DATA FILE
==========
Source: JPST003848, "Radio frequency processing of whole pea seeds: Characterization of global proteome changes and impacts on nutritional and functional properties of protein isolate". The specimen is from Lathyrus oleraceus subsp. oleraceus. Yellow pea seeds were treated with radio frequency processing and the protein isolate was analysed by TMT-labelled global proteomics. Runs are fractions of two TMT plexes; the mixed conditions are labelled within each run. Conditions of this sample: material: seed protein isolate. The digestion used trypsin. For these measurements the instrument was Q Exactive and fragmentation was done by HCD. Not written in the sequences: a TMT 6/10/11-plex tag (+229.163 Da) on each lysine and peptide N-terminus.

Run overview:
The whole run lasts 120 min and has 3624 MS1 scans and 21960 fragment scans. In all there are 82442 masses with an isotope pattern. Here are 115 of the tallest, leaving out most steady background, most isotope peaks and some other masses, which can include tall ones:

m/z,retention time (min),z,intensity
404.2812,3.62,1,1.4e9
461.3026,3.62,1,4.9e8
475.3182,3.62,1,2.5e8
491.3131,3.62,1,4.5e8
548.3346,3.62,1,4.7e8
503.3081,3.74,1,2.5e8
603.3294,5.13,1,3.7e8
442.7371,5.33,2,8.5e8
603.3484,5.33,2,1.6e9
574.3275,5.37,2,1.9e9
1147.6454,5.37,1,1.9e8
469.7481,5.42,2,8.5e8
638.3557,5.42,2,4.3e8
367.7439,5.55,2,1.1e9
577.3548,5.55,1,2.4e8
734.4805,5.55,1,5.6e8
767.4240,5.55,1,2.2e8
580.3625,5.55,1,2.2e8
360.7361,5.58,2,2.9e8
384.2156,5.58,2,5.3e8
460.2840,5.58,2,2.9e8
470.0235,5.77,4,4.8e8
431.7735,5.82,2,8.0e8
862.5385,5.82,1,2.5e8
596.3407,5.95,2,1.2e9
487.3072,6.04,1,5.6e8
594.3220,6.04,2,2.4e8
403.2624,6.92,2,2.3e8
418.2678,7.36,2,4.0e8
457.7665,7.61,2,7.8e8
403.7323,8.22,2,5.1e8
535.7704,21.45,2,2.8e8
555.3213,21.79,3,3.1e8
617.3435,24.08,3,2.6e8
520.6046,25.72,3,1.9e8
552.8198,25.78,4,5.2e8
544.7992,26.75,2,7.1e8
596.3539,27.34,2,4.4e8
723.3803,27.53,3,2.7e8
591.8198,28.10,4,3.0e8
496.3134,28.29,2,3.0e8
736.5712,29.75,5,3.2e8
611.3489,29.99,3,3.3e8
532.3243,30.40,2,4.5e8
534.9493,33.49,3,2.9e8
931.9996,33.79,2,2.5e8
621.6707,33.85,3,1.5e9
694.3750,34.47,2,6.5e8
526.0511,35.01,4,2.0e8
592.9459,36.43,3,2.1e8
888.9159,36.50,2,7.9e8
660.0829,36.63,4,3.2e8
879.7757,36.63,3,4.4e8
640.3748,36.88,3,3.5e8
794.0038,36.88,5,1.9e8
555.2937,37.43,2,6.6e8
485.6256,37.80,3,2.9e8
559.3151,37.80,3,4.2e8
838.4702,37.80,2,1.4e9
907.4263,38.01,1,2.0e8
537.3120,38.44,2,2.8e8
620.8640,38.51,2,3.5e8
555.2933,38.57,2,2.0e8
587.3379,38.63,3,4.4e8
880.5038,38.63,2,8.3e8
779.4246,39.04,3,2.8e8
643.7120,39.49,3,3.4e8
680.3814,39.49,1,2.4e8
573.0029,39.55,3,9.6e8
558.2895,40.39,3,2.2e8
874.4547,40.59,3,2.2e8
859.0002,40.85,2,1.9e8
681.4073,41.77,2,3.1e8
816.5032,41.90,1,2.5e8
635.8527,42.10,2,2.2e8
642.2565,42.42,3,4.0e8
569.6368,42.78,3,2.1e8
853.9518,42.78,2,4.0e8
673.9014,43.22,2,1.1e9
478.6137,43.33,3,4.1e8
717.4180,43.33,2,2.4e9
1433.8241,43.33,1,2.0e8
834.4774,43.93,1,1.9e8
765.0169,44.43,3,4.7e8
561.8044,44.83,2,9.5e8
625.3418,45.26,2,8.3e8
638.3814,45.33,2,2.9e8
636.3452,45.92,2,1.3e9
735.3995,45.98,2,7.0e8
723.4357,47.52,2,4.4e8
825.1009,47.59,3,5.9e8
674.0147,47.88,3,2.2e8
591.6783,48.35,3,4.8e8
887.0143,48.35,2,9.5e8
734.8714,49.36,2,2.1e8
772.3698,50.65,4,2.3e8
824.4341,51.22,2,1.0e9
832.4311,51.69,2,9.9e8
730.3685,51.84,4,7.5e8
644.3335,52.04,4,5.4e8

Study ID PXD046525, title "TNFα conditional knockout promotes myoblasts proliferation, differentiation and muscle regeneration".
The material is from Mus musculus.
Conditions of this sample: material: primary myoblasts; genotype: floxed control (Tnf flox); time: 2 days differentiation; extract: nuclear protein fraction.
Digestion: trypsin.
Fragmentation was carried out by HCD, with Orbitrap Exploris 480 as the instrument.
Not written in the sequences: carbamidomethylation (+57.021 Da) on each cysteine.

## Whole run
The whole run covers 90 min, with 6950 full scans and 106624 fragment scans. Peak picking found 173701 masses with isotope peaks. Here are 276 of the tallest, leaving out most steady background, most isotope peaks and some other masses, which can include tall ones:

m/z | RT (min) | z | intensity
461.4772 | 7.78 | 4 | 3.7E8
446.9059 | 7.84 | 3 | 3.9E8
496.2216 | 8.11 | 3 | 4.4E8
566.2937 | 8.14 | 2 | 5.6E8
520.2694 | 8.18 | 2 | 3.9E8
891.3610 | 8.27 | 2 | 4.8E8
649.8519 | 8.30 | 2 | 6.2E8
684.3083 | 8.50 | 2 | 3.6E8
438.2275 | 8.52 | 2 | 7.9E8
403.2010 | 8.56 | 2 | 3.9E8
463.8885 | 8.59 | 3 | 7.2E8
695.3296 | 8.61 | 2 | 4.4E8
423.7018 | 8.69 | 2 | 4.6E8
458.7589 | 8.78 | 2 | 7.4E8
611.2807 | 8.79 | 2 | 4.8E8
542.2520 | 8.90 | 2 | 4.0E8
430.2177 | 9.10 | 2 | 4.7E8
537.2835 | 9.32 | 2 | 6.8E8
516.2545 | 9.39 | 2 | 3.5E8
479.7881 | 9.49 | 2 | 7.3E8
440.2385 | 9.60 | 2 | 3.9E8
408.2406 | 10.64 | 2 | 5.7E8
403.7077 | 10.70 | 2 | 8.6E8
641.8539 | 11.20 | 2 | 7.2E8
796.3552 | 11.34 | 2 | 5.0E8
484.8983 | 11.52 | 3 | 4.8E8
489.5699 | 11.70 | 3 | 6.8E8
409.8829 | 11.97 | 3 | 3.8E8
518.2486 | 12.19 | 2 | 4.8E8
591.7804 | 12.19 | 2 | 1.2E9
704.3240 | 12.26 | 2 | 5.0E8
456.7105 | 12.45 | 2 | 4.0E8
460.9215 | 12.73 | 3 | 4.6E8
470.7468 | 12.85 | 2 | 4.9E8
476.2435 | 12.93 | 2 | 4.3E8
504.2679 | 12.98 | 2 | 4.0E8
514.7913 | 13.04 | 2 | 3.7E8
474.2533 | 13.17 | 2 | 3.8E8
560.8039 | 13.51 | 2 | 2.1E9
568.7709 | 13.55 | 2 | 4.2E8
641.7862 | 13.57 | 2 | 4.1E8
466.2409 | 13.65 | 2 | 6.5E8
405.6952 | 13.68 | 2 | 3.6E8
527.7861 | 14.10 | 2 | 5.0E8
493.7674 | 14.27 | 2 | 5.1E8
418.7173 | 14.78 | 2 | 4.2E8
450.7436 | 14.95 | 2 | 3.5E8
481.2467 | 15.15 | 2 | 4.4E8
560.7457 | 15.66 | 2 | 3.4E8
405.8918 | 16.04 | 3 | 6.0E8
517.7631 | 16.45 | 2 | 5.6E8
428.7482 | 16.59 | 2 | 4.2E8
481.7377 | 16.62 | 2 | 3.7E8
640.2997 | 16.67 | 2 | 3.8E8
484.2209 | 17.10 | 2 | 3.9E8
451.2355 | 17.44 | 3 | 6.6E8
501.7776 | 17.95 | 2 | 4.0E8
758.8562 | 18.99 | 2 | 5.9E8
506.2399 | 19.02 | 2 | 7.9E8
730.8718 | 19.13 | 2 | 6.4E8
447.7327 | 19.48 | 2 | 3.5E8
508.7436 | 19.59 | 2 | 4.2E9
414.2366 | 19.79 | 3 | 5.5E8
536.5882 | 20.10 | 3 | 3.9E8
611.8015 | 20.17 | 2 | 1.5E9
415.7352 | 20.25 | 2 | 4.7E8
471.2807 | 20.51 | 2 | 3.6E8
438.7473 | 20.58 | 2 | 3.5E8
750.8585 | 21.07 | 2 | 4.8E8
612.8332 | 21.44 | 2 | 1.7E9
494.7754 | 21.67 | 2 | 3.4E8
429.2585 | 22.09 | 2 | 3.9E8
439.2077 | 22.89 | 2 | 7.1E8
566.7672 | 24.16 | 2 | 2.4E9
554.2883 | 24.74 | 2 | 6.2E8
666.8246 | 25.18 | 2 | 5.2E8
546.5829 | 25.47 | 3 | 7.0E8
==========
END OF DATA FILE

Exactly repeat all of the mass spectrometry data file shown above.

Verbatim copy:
Source: JPST003848, "Radio frequency processing of whole pea seeds: Characterization of global proteome changes and impacts on nutritional and functional properties of protein isolate". The specimen is from Lathyrus oleraceus subsp. oleraceus. Yellow pea seeds were treated with radio frequency processing and the protein isolate was analysed by TMT-labelled global proteomics. Runs are fractions of two TMT plexes; the mixed conditions are labelled within each run. Conditions of this sample: material: seed protein isolate. The digestion used trypsin. For these measurements the instrument was Q Exactive and fragmentation was done by HCD. Not written in the sequences: a TMT 6/10/11-plex tag (+229.163 Da) on each lysine and peptide N-terminus.

Run overview:
The whole run lasts 120 min and has 3624 MS1 scans and 21960 fragment scans. In all there are 82442 masses with an isotope pattern. Here are 115 of the tallest, leaving out most steady background, most isotope peaks and some other masses, which can include tall ones:

m/z,retention time (min),z,intensity
404.2812,3.62,1,1.4e9
461.3026,3.62,1,4.9e8
475.3182,3.62,1,2.5e8
491.3131,3.62,1,4.5e8
548.3346,3.62,1,4.7e8
503.3081,3.74,1,2.5e8
603.3294,5.13,1,3.7e8
442.7371,5.33,2,8.5e8
603.3484,5.33,2,1.6e9
574.3275,5.37,2,1.9e9
1147.6454,5.37,1,1.9e8
469.7481,5.42,2,8.5e8
638.3557,5.42,2,4.3e8
367.7439,5.55,2,1.1e9
577.3548,5.55,1,2.4e8
734.4805,5.55,1,5.6e8
767.4240,5.55,1,2.2e8
580.3625,5.55,1,2.2e8
360.7361,5.58,2,2.9e8
384.2156,5.58,2,5.3e8
460.2840,5.58,2,2.9e8
470.0235,5.77,4,4.8e8
431.7735,5.82,2,8.0e8
862.5385,5.82,1,2.5e8
596.3407,5.95,2,1.2e9
487.3072,6.04,1,5.6e8
594.3220,6.04,2,2.4e8
403.2624,6.92,2,2.3e8
418.2678,7.36,2,4.0e8
457.7665,7.61,2,7.8e8
403.7323,8.22,2,5.1e8
535.7704,21.45,2,2.8e8
555.3213,21.79,3,3.1e8
617.3435,24.08,3,2.6e8
520.6046,25.72,3,1.9e8
552.8198,25.78,4,5.2e8
544.7992,26.75,2,7.1e8
596.3539,27.34,2,4.4e8
723.3803,27.53,3,2.7e8
591.8198,28.10,4,3.0e8
496.3134,28.29,2,3.0e8
736.5712,29.75,5,3.2e8
611.3489,29.99,3,3.3e8
532.3243,30.40,2,4.5e8
534.9493,33.49,3,2.9e8
931.9996,33.79,2,2.5e8
621.6707,33.85,3,1.5e9
694.3750,34.47,2,6.5e8
526.0511,35.01,4,2.0e8
592.9459,36.43,3,2.1e8
888.9159,36.50,2,7.9e8
660.0829,36.63,4,3.2e8
879.7757,36.63,3,4.4e8
640.3748,36.88,3,3.5e8
794.0038,36.88,5,1.9e8
555.2937,37.43,2,6.6e8
485.6256,37.80,3,2.9e8
559.3151,37.80,3,4.2e8
838.4702,37.80,2,1.4e9
907.4263,38.01,1,2.0e8
537.3120,38.44,2,2.8e8
620.8640,38.51,2,3.5e8
555.2933,38.57,2,2.0e8
587.3379,38.63,3,4.4e8
880.5038,38.63,2,8.3e8
779.4246,39.04,3,2.8e8
643.7120,39.49,3,3.4e8
680.3814,39.49,1,2.4e8
573.0029,39.55,3,9.6e8
558.2895,40.39,3,2.2e8
874.4547,40.59,3,2.2e8
859.0002,40.85,2,1.9e8
681.4073,41.77,2,3.1e8
816.5032,41.90,1,2.5e8
635.8527,42.10,2,2.2e8
642.2565,42.42,3,4.0e8
569.6368,42.78,3,2.1e8
853.9518,42.78,2,4.0e8
673.9014,43.22,2,1.1e9
478.6137,43.33,3,4.1e8
717.4180,43.33,2,2.4e9
1433.8241,43.33,1,2.0e8
834.4774,43.93,1,1.9e8
765.0169,44.43,3,4.7e8
561.8044,44.83,2,9.5e8
625.3418,45.26,2,8.3e8
638.3814,45.33,2,2.9e8
636.3452,45.92,2,1.3e9
735.3995,45.98,2,7.0e8
723.4357,47.52,2,4.4e8
825.1009,47.59,3,5.9e8
674.0147,47.88,3,2.2e8
591.6783,48.35,3,4.8e8
887.0143,48.35,2,9.5e8
734.8714,49.36,2,2.1e8
772.3698,50.65,4,2.3e8
824.4341,51.22,2,1.0e9
832.4311,51.69,2,9.9e8
730.3685,51.84,4,7.5e8
644.3335,52.04,4,5.4e8

Study ID PXD046525, title "TNFα conditional knockout promotes myoblasts proliferation, differentiation and muscle regeneration".
The material is from Mus musculus.
Conditions of this sample: material: primary myoblasts; genotype: floxed control (Tnf flox); time: 2 days differentiation; extract: nuclear protein fraction.
Digestion: trypsin.
Fragmentation was carried out by HCD, with Orbitrap Exploris 480 as the instrument.
Not written in the sequences: carbamidomethylation (+57.021 Da) on each cysteine.

## Whole run
The whole run covers 90 min, with 6950 full scans and 106624 fragment scans. Peak picking found 173701 masses with isotope peaks. Here are 276 of the tallest, leaving out most steady background, most isotope peaks and some other masses, which can include tall ones:

m/z | RT (min) | z | intensity
461.4772 | 7.78 | 4 | 3.7E8
446.9059 | 7.84 | 3 | 3.9E8
496.2216 | 8.11 | 3 | 4.4E8
566.2937 | 8.14 | 2 | 5.6E8
520.2694 | 8.18 | 2 | 3.9E8
891.3610 | 8.27 | 2 | 4.8E8
649.8519 | 8.30 | 2 | 6.2E8
684.3083 | 8.50 | 2 | 3.6E8
438.2275 | 8.52 | 2 | 7.9E8
403.2010 | 8.56 | 2 | 3.9E8
463.8885 | 8.59 | 3 | 7.2E8
695.3296 | 8.61 | 2 | 4.4E8
423.7018 | 8.69 | 2 | 4.6E8
458.7589 | 8.78 | 2 | 7.4E8
611.2807 | 8.79 | 2 | 4.8E8
542.2520 | 8.90 | 2 | 4.0E8
430.2177 | 9.10 | 2 | 4.7E8
537.2835 | 9.32 | 2 | 6.8E8
516.2545 | 9.39 | 2 | 3.5E8
479.7881 | 9.49 | 2 | 7.3E8
440.2385 | 9.60 | 2 | 3.9E8
408.2406 | 10.64 | 2 | 5.7E8
403.7077 | 10.70 | 2 | 8.6E8
641.8539 | 11.20 | 2 | 7.2E8
796.3552 | 11.34 | 2 | 5.0E8
484.8983 | 11.52 | 3 | 4.8E8
489.5699 | 11.70 | 3 | 6.8E8
409.8829 | 11.97 | 3 | 3.8E8
518.2486 | 12.19 | 2 | 4.8E8
591.7804 | 12.19 | 2 | 1.2E9
704.3240 | 12.26 | 2 | 5.0E8
456.7105 | 12.45 | 2 | 4.0E8
460.9215 | 12.73 | 3 | 4.6E8
470.7468 | 12.85 | 2 | 4.9E8
476.2435 | 12.93 | 2 | 4.3E8
504.2679 | 12.98 | 2 | 4.0E8
514.7913 | 13.04 | 2 | 3.7E8
474.2533 | 13.17 | 2 | 3.8E8
560.8039 | 13.51 | 2 | 2.1E9
568.7709 | 13.55 | 2 | 4.2E8
641.7862 | 13.57 | 2 | 4.1E8
466.2409 | 13.65 | 2 | 6.5E8
405.6952 | 13.68 | 2 | 3.6E8
527.7861 | 14.10 | 2 | 5.0E8
493.7674 | 14.27 | 2 | 5.1E8
418.7173 | 14.78 | 2 | 4.2E8
450.7436 | 14.95 | 2 | 3.5E8
481.2467 | 15.15 | 2 | 4.4E8
560.7457 | 15.66 | 2 | 3.4E8
405.8918 | 16.04 | 3 | 6.0E8
517.7631 | 16.45 | 2 | 5.6E8
428.7482 | 16.59 | 2 | 4.2E8
481.7377 | 16.62 | 2 | 3.7E8
640.2997 | 16.67 | 2 | 3.8E8
484.2209 | 17.10 | 2 | 3.9E8
451.2355 | 17.44 | 3 | 6.6E8
501.7776 | 17.95 | 2 | 4.0E8
758.8562 | 18.99 | 2 | 5.9E8
506.2399 | 19.02 | 2 | 7.9E8
730.8718 | 19.13 | 2 | 6.4E8
447.7327 | 19.48 | 2 | 3.5E8
508.7436 | 19.59 | 2 | 4.2E9
414.2366 | 19.79 | 3 | 5.5E8
536.5882 | 20.10 | 3 | 3.9E8
611.8015 | 20.17 | 2 | 1.5E9
415.7352 | 20.25 | 2 | 4.7E8
471.2807 | 20.51 | 2 | 3.6E8
438.7473 | 20.58 | 2 | 3.5E8
750.8585 | 21.07 | 2 | 4.8E8
612.8332 | 21.44 | 2 | 1.7E9
494.7754 | 21.67 | 2 | 3.4E8
429.2585 | 22.09 | 2 | 3.9E8
439.2077 | 22.89 | 2 | 7.1E8
566.7672 | 24.16 | 2 | 2.4E9
554.2883 | 24.74 | 2 | 6.2E8
666.8246 | 25.18 | 2 | 5.2E8
546.5829 | 25.47 | 3 | 7.0E8